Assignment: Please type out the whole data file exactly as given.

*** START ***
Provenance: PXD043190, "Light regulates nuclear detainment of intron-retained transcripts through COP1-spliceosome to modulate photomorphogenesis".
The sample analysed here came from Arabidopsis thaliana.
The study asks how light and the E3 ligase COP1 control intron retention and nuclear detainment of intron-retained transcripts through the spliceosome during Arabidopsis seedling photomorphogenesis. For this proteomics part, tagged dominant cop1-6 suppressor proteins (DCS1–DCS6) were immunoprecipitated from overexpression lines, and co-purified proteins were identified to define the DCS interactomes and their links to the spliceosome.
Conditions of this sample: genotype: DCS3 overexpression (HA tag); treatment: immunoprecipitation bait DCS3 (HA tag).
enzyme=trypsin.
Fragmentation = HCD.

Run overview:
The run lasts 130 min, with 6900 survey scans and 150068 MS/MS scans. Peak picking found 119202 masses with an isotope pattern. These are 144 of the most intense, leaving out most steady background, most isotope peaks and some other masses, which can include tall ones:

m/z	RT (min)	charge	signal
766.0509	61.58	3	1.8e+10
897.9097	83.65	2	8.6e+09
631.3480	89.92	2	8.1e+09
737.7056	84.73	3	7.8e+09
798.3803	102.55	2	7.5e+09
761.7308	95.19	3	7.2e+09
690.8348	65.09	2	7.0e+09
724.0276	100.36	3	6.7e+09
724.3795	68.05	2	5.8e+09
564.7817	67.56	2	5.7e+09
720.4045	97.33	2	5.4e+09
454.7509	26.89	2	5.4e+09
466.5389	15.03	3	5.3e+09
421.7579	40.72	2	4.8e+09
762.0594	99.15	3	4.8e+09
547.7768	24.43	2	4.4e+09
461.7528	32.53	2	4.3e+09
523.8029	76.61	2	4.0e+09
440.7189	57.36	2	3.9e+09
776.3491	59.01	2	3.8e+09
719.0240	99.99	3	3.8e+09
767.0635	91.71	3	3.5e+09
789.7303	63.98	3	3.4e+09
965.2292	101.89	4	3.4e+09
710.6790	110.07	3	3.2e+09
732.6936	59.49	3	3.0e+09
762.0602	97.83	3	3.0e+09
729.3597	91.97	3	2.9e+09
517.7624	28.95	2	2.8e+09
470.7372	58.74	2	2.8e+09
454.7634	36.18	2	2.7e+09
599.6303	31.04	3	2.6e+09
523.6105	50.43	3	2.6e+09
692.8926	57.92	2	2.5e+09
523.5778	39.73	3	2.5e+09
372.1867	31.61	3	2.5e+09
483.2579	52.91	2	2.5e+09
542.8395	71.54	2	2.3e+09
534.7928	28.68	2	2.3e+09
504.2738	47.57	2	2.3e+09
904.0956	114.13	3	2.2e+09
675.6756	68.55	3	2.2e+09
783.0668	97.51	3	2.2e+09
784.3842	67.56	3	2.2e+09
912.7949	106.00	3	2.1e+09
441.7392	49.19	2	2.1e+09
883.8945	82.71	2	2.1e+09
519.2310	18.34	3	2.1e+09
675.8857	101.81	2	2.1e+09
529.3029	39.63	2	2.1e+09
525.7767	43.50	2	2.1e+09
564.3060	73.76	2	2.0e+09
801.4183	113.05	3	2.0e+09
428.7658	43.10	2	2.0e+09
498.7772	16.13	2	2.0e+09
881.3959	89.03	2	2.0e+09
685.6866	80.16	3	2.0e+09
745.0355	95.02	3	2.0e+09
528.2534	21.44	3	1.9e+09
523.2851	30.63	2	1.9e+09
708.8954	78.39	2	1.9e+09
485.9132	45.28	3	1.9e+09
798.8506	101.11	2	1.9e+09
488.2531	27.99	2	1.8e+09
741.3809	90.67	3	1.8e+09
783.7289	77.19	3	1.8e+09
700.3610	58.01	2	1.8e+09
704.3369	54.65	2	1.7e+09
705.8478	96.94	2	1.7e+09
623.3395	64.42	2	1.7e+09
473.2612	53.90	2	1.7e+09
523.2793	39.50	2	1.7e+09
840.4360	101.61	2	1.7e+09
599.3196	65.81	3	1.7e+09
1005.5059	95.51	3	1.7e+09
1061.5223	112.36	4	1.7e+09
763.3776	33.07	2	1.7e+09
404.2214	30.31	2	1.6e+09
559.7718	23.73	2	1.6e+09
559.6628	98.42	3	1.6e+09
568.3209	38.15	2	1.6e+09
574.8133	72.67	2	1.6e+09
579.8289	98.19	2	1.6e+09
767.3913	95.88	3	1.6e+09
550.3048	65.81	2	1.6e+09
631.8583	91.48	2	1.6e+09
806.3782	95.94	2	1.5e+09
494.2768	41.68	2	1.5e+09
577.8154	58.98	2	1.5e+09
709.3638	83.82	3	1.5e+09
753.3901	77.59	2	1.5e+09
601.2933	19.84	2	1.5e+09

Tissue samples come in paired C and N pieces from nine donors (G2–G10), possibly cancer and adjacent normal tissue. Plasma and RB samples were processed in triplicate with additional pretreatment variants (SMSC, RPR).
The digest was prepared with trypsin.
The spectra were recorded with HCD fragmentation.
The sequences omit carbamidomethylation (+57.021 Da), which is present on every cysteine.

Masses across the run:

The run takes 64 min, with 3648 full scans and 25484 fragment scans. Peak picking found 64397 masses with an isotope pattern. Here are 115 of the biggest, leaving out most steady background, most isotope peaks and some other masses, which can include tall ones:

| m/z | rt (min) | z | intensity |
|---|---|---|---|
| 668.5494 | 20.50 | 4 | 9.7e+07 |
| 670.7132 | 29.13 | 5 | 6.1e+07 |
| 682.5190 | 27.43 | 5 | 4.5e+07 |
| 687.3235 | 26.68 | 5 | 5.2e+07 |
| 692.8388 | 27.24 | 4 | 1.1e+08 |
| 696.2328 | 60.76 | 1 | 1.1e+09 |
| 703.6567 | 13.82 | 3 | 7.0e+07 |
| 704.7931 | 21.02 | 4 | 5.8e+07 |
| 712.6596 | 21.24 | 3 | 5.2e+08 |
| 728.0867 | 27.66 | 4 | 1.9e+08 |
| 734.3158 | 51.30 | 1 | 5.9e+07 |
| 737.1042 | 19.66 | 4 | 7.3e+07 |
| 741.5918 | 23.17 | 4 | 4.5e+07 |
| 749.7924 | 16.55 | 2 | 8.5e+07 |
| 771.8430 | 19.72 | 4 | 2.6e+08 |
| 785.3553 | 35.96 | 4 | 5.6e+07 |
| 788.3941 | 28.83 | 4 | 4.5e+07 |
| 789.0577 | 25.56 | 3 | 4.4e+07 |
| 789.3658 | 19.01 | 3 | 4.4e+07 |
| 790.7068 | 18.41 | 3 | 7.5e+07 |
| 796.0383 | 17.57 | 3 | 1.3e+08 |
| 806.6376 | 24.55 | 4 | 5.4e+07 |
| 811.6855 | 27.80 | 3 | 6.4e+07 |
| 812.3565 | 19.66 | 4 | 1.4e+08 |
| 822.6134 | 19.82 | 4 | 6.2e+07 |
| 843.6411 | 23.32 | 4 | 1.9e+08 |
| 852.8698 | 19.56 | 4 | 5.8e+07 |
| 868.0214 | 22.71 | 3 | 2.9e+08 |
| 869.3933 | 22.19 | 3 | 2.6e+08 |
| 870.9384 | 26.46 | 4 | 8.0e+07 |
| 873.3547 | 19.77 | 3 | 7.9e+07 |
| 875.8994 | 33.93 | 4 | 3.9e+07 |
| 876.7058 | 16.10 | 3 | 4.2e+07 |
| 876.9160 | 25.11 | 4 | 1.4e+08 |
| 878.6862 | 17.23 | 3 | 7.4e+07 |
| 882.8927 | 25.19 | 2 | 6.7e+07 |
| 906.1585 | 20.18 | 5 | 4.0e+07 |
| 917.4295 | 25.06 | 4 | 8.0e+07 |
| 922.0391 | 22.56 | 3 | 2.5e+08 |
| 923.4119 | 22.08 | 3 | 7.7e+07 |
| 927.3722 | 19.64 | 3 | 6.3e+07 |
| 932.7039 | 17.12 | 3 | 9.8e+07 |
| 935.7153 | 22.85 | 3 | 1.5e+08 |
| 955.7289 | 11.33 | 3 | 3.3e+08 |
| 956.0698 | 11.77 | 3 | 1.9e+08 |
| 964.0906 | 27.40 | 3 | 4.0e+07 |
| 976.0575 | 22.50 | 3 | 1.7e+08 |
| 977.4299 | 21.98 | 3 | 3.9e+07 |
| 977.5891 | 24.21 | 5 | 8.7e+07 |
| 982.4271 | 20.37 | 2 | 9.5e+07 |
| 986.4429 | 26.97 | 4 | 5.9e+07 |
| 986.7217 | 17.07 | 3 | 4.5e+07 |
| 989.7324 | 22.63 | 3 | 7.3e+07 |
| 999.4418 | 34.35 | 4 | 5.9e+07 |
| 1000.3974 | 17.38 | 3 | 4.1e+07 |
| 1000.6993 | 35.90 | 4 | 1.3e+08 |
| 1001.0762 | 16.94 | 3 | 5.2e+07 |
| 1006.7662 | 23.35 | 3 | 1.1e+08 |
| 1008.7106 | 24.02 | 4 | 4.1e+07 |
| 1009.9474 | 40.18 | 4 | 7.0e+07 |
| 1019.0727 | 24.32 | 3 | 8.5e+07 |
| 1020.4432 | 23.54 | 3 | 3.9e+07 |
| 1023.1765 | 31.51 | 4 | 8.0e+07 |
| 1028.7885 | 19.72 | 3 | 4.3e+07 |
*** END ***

Provenance: PXD043190, "Light regulates nuclear detainment of intron-retained transcripts through COP1-spliceosome to modulate photomorphogenesis".
The sample analysed here came from Arabidopsis thaliana.
The study asks how light and the E3 ligase COP1 control intron retention and nuclear detainment of intron-retained transcripts through the spliceosome during Arabidopsis seedling photomorphogenesis. For this proteomics part, tagged dominant cop1-6 suppressor proteins (DCS1–DCS6) were immunoprecipitated from overexpression lines, and co-purified proteins were identified to define the DCS interactomes and their links to the spliceosome.
Conditions of this sample: genotype: DCS3 overexpression (HA tag); treatment: immunoprecipitation bait DCS3 (HA tag).
enzyme=trypsin.
Fragmentation = HCD.

Run overview:
The run lasts 130 min, with 6900 survey scans and 150068 MS/MS scans. Peak picking found 119202 masses with an isotope pattern. These are 144 of the most intense, leaving out most steady background, most isotope peaks and some other masses, which can include tall ones:

m/z	RT (min)	charge	signal
766.0509	61.58	3	1.8e+10
897.9097	83.65	2	8.6e+09
631.3480	89.92	2	8.1e+09
737.7056	84.73	3	7.8e+09
798.3803	102.55	2	7.5e+09
761.7308	95.19	3	7.2e+09
690.8348	65.09	2	7.0e+09
724.0276	100.36	3	6.7e+09
724.3795	68.05	2	5.8e+09
564.7817	67.56	2	5.7e+09
720.4045	97.33	2	5.4e+09
454.7509	26.89	2	5.4e+09
466.5389	15.03	3	5.3e+09
421.7579	40.72	2	4.8e+09
762.0594	99.15	3	4.8e+09
547.7768	24.43	2	4.4e+09
461.7528	32.53	2	4.3e+09
523.8029	76.61	2	4.0e+09
440.7189	57.36	2	3.9e+09
776.3491	59.01	2	3.8e+09
719.0240	99.99	3	3.8e+09
767.0635	91.71	3	3.5e+09
789.7303	63.98	3	3.4e+09
965.2292	101.89	4	3.4e+09
710.6790	110.07	3	3.2e+09
732.6936	59.49	3	3.0e+09
762.0602	97.83	3	3.0e+09
729.3597	91.97	3	2.9e+09
517.7624	28.95	2	2.8e+09
470.7372	58.74	2	2.8e+09
454.7634	36.18	2	2.7e+09
599.6303	31.04	3	2.6e+09
523.6105	50.43	3	2.6e+09
692.8926	57.92	2	2.5e+09
523.5778	39.73	3	2.5e+09
372.1867	31.61	3	2.5e+09
483.2579	52.91	2	2.5e+09
542.8395	71.54	2	2.3e+09
534.7928	28.68	2	2.3e+09
504.2738	47.57	2	2.3e+09
904.0956	114.13	3	2.2e+09
675.6756	68.55	3	2.2e+09
783.0668	97.51	3	2.2e+09
784.3842	67.56	3	2.2e+09
912.7949	106.00	3	2.1e+09
441.7392	49.19	2	2.1e+09
883.8945	82.71	2	2.1e+09
519.2310	18.34	3	2.1e+09
675.8857	101.81	2	2.1e+09
529.3029	39.63	2	2.1e+09
525.7767	43.50	2	2.1e+09
564.3060	73.76	2	2.0e+09
801.4183	113.05	3	2.0e+09
428.7658	43.10	2	2.0e+09
498.7772	16.13	2	2.0e+09
881.3959	89.03	2	2.0e+09
685.6866	80.16	3	2.0e+09
745.0355	95.02	3	2.0e+09
528.2534	21.44	3	1.9e+09
523.2851	30.63	2	1.9e+09
708.8954	78.39	2	1.9e+09
485.9132	45.28	3	1.9e+09
798.8506	101.11	2	1.9e+09
488.2531	27.99	2	1.8e+09
741.3809	90.67	3	1.8e+09
783.7289	77.19	3	1.8e+09
700.3610	58.01	2	1.8e+09
704.3369	54.65	2	1.7e+09
705.8478	96.94	2	1.7e+09
623.3395	64.42	2	1.7e+09
473.2612	53.90	2	1.7e+09
523.2793	39.50	2	1.7e+09
840.4360	101.61	2	1.7e+09
599.3196	65.81	3	1.7e+09
1005.5059	95.51	3	1.7e+09
1061.5223	112.36	4	1.7e+09
763.3776	33.07	2	1.7e+09
404.2214	30.31	2	1.6e+09
559.7718	23.73	2	1.6e+09
559.6628	98.42	3	1.6e+09
568.3209	38.15	2	1.6e+09
574.8133	72.67	2	1.6e+09
579.8289	98.19	2	1.6e+09
767.3913	95.88	3	1.6e+09
550.3048	65.81	2	1.6e+09
631.8583	91.48	2	1.6e+09
806.3782	95.94	2	1.5e+09
494.2768	41.68	2	1.5e+09
577.8154	58.98	2	1.5e+09
709.3638	83.82	3	1.5e+09
753.3901	77.59	2	1.5e+09
601.2933	19.84	2	1.5e+09

Tissue samples come in paired C and N pieces from nine donors (G2–G10), possibly cancer and adjacent normal tissue. Plasma and RB samples were processed in triplicate with additional pretreatment variants (SMSC, RPR).
The digest was prepared with trypsin.
The spectra were recorded with HCD fragmentation.
The sequences omit carbamidomethylation (+57.021 Da), which is present on every cysteine.

Masses across the run:

The run takes 64 min, with 3648 full scans and 25484 fragment scans. Peak picking found 64397 masses with an isotope pattern. Here are 115 of the biggest, leaving out most steady background, most isotope peaks and some other masses, which can include tall ones:

| m/z | rt (min) | z | intensity |
|---|---|---|---|
| 668.5494 | 20.50 | 4 | 9.7e+07 |
| 670.7132 | 29.13 | 5 | 6.1e+07 |
| 682.5190 | 27.43 | 5 | 4.5e+07 |
| 687.3235 | 26.68 | 5 | 5.2e+07 |
| 692.8388 | 27.24 | 4 | 1.1e+08 |
| 696.2328 | 60.76 | 1 | 1.1e+09 |
| 703.6567 | 13.82 | 3 | 7.0e+07 |
| 704.7931 | 21.02 | 4 | 5.8e+07 |
| 712.6596 | 21.24 | 3 | 5.2e+08 |
| 728.0867 | 27.66 | 4 | 1.9e+08 |
| 734.3158 | 51.30 | 1 | 5.9e+07 |
| 737.1042 | 19.66 | 4 | 7.3e+07 |
| 741.5918 | 23.17 | 4 | 4.5e+07 |
| 749.7924 | 16.55 | 2 | 8.5e+07 |
| 771.8430 | 19.72 | 4 | 2.6e+08 |
| 785.3553 | 35.96 | 4 | 5.6e+07 |
| 788.3941 | 28.83 | 4 | 4.5e+07 |
| 789.0577 | 25.56 | 3 | 4.4e+07 |
| 789.3658 | 19.01 | 3 | 4.4e+07 |
| 790.7068 | 18.41 | 3 | 7.5e+07 |
| 796.0383 | 17.57 | 3 | 1.3e+08 |
| 806.6376 | 24.55 | 4 | 5.4e+07 |
| 811.6855 | 27.80 | 3 | 6.4e+07 |
| 812.3565 | 19.66 | 4 | 1.4e+08 |
| 822.6134 | 19.82 | 4 | 6.2e+07 |
| 843.6411 | 23.32 | 4 | 1.9e+08 |
| 852.8698 | 19.56 | 4 | 5.8e+07 |
| 868.0214 | 22.71 | 3 | 2.9e+08 |
| 869.3933 | 22.19 | 3 | 2.6e+08 |
| 870.9384 | 26.46 | 4 | 8.0e+07 |
| 873.3547 | 19.77 | 3 | 7.9e+07 |
| 875.8994 | 33.93 | 4 | 3.9e+07 |
| 876.7058 | 16.10 | 3 | 4.2e+07 |
| 876.9160 | 25.11 | 4 | 1.4e+08 |
| 878.6862 | 17.23 | 3 | 7.4e+07 |
| 882.8927 | 25.19 | 2 | 6.7e+07 |
| 906.1585 | 20.18 | 5 | 4.0e+07 |
| 917.4295 | 25.06 | 4 | 8.0e+07 |
| 922.0391 | 22.56 | 3 | 2.5e+08 |
| 923.4119 | 22.08 | 3 | 7.7e+07 |
| 927.3722 | 19.64 | 3 | 6.3e+07 |
| 932.7039 | 17.12 | 3 | 9.8e+07 |
| 935.7153 | 22.85 | 3 | 1.5e+08 |
| 955.7289 | 11.33 | 3 | 3.3e+08 |
| 956.0698 | 11.77 | 3 | 1.9e+08 |
| 964.0906 | 27.40 | 3 | 4.0e+07 |
| 976.0575 | 22.50 | 3 | 1.7e+08 |
| 977.4299 | 21.98 | 3 | 3.9e+07 |
| 977.5891 | 24.21 | 5 | 8.7e+07 |
| 982.4271 | 20.37 | 2 | 9.5e+07 |
| 986.4429 | 26.97 | 4 | 5.9e+07 |
| 986.7217 | 17.07 | 3 | 4.5e+07 |
| 989.7324 | 22.63 | 3 | 7.3e+07 |
| 999.4418 | 34.35 | 4 | 5.9e+07 |
| 1000.3974 | 17.38 | 3 | 4.1e+07 |
| 1000.6993 | 35.90 | 4 | 1.3e+08 |
| 1001.0762 | 16.94 | 3 | 5.2e+07 |
| 1006.7662 | 23.35 | 3 | 1.1e+08 |
| 1008.7106 | 24.02 | 4 | 4.1e+07 |
| 1009.9474 | 40.18 | 4 | 7.0e+07 |
| 1019.0727 | 24.32 | 3 | 8.5e+07 |
| 1020.4432 | 23.54 | 3 | 3.9e+07 |
| 1023.1765 | 31.51 | 4 | 8.0e+07 |
| 1028.7885 | 19.72 | 3 | 4.3e+07 |